NEWS SCAN: E coli treatment, antibiotic resistance in EU, flu vaccine in preschoolers, measles-shot warnings, Lyme disease risk

Mar 14, 2012

Antibiotic use in 2011 German E coli outbreak may have cut shedding
During the large 2011 Escherichia coli outbreak linked to sprouts in Germany, use of azithromycin was associated with less frequent long-term E coli carriage and a shorter duration of bacterial shedding in stool specimens, according to a study in today's Journal of the American Medical Association (JAMA). These findings contradict recommendations against prescribing antibiotics to treat infections with Shiga toxin–producing E coli (STEC) such as the O104:H4 outbreak strain, the study authors say. The study included 65 patients with STEC illness, 37 of whom had hemolytic uremic syndrome (HUS), a potentially fatal kidney complication of STEC infection. Of those, 22 received azithromycin (on average 12 days after symptom onset), all of them HUS patients, and 43 did not, 15 of whom had HUS. They were all monitored from the day of symptom onset. Rates of STEC carriage were 31.8% in the treated group versus 83.7% in the non-treated group by day 21 of observation, 4.5% versus 81.4% by day 28, and 0% versus 74.4% by day 35.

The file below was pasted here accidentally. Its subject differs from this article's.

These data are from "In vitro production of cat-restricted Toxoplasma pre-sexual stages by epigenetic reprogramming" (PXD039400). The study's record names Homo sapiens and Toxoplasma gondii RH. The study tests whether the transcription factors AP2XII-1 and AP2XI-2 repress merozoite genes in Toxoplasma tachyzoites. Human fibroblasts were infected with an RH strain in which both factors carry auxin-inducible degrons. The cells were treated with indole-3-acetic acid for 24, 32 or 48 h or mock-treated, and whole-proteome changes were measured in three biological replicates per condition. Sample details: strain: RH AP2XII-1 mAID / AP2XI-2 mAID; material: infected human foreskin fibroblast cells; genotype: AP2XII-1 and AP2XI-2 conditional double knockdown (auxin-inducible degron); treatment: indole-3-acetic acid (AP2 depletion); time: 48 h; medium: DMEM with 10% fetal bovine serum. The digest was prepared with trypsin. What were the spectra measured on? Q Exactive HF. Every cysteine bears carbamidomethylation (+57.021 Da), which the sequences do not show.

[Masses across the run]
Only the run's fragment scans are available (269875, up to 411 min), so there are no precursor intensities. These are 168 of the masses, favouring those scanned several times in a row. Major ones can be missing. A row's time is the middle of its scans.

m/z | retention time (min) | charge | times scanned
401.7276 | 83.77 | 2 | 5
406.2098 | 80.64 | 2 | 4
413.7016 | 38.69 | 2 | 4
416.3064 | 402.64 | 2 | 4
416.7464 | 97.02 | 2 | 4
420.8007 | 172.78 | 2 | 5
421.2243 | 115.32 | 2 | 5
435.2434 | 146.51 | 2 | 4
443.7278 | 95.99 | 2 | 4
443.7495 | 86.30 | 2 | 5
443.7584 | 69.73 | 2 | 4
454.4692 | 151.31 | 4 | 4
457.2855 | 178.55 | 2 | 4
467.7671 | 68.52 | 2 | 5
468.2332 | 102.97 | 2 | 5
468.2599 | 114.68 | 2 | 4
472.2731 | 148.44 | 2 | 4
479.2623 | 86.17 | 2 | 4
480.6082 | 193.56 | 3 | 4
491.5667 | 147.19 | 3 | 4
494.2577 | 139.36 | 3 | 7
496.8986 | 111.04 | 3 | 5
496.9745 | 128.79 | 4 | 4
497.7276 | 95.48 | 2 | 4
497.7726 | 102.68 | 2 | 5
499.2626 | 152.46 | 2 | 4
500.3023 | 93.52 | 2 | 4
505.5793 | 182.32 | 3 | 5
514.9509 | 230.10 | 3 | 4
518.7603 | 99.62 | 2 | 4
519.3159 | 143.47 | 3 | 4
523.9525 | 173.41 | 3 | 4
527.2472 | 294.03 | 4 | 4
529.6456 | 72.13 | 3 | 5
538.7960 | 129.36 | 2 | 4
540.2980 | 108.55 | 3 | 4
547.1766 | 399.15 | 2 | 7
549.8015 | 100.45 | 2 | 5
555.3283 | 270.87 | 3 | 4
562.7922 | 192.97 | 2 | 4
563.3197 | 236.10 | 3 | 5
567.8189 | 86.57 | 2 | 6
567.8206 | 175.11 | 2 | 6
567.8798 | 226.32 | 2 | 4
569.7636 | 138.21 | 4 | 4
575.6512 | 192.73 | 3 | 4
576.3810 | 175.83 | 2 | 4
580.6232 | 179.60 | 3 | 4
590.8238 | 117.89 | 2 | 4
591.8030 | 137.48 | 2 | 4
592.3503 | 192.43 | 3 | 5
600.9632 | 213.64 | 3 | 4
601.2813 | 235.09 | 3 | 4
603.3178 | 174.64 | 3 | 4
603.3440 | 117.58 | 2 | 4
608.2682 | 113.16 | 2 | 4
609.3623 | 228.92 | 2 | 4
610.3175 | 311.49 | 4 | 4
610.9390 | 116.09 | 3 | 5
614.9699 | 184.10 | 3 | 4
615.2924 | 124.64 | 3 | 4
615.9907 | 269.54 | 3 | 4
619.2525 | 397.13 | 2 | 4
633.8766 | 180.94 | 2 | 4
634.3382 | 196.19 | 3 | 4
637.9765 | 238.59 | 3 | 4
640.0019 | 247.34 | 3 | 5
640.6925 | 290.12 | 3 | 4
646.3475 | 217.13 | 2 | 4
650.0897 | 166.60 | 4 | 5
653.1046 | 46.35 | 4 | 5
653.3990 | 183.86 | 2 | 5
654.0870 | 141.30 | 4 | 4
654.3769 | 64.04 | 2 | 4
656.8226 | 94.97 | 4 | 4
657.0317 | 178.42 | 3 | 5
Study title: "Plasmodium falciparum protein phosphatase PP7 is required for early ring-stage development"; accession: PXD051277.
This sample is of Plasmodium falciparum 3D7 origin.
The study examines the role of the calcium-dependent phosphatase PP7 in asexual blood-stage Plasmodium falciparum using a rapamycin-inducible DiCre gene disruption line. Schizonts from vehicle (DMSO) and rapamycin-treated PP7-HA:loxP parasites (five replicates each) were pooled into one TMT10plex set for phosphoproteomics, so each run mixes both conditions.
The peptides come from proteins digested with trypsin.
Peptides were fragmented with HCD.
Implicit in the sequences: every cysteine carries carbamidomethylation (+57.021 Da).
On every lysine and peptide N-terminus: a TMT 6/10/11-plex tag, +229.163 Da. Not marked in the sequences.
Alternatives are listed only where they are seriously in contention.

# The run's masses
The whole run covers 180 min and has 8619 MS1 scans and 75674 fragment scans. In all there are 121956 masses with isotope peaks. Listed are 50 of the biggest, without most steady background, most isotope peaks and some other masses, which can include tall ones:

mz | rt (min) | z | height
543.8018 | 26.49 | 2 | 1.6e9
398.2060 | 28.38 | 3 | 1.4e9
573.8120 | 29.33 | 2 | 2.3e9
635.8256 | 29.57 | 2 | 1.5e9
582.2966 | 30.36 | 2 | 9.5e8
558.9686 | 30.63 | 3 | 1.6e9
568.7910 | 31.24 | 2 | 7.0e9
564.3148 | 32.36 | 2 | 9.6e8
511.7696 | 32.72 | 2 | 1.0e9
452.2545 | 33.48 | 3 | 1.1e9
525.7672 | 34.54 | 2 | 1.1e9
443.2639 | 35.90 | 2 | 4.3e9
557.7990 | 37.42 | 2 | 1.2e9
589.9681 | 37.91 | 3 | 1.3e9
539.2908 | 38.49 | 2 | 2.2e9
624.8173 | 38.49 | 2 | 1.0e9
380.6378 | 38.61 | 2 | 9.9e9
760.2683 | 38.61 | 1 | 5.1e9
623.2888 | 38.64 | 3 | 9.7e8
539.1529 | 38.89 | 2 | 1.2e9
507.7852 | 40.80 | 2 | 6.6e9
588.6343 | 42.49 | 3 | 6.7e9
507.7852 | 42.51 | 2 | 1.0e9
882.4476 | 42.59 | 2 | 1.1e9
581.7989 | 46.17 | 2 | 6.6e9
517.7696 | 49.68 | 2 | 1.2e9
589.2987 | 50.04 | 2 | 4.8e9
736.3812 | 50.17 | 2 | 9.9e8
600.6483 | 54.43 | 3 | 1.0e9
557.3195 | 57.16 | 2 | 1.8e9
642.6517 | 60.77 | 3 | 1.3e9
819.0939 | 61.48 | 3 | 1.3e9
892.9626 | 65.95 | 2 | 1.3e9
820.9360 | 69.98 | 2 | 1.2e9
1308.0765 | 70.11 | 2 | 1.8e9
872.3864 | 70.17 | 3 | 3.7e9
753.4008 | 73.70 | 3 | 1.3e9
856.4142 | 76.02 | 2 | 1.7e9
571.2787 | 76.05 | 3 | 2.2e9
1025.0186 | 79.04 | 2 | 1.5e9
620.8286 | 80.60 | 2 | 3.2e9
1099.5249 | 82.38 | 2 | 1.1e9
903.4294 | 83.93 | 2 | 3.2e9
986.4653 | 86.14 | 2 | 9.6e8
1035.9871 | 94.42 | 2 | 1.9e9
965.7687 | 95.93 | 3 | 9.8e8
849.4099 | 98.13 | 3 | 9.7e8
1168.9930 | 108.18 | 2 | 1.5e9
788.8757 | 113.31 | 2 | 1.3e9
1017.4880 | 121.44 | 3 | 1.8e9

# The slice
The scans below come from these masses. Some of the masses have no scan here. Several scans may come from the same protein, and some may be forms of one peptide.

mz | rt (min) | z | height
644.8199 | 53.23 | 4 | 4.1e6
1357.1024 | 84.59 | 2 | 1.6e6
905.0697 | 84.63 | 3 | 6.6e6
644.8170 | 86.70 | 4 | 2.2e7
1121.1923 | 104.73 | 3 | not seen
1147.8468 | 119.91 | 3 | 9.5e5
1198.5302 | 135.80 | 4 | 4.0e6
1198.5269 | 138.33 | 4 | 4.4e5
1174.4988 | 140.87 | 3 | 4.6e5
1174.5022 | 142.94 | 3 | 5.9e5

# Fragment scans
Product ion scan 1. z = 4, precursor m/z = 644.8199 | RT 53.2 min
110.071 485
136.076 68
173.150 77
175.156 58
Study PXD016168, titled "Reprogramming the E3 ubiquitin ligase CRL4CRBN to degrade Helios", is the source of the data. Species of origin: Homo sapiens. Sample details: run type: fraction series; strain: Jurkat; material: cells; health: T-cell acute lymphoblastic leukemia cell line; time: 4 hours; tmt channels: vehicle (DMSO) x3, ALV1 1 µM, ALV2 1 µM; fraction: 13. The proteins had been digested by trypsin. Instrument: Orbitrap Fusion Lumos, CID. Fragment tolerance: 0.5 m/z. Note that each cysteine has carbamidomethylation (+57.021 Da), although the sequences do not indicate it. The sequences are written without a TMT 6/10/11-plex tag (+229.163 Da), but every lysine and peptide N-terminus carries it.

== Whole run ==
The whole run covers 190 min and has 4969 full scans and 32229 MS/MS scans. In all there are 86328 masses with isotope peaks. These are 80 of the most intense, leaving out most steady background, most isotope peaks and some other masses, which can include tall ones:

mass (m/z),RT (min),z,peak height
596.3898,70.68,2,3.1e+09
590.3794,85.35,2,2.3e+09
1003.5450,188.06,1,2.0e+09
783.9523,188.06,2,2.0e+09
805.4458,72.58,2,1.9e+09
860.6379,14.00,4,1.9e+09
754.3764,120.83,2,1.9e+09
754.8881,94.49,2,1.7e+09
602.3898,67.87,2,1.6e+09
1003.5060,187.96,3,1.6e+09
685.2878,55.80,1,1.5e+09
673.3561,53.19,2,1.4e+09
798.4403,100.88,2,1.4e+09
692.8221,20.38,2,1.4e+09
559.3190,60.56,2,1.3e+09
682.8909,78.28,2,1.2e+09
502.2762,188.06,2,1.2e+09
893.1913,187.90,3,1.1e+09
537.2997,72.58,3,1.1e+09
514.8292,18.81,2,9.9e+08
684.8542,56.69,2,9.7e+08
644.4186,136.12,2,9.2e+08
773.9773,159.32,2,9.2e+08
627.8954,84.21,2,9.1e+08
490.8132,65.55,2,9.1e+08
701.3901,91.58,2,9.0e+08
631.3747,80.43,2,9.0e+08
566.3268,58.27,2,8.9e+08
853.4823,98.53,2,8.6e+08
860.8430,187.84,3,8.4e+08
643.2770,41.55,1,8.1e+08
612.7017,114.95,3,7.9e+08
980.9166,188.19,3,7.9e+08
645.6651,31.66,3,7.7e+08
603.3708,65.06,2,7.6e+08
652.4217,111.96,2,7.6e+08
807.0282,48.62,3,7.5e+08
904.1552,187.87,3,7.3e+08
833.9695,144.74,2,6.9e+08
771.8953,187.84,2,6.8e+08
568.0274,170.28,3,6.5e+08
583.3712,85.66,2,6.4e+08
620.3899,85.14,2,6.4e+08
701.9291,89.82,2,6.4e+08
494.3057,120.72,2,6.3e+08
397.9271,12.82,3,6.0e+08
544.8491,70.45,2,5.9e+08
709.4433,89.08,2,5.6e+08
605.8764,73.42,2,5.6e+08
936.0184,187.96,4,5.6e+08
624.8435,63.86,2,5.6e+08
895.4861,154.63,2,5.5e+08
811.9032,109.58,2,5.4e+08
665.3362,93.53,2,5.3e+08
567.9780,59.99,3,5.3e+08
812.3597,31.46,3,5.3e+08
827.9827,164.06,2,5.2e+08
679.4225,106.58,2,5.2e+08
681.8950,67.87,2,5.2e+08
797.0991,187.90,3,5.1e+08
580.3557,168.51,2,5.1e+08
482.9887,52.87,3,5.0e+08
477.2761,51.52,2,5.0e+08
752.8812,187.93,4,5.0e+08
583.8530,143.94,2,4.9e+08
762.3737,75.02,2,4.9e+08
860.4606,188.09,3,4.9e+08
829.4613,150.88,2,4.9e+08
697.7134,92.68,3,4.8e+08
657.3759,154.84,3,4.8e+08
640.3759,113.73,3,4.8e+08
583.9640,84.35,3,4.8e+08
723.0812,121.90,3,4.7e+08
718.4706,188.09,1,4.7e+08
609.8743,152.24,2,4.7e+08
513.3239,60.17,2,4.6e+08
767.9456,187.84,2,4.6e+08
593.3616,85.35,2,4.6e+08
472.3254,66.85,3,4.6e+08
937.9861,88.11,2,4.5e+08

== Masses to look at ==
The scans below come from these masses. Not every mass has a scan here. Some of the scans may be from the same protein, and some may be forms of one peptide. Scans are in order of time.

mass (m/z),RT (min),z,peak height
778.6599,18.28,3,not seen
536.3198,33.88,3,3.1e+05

Mar 14 JAMA abstract
Mar 13 JAMA news release

ECDC says antibiotic resistance in Europe changed little in 2010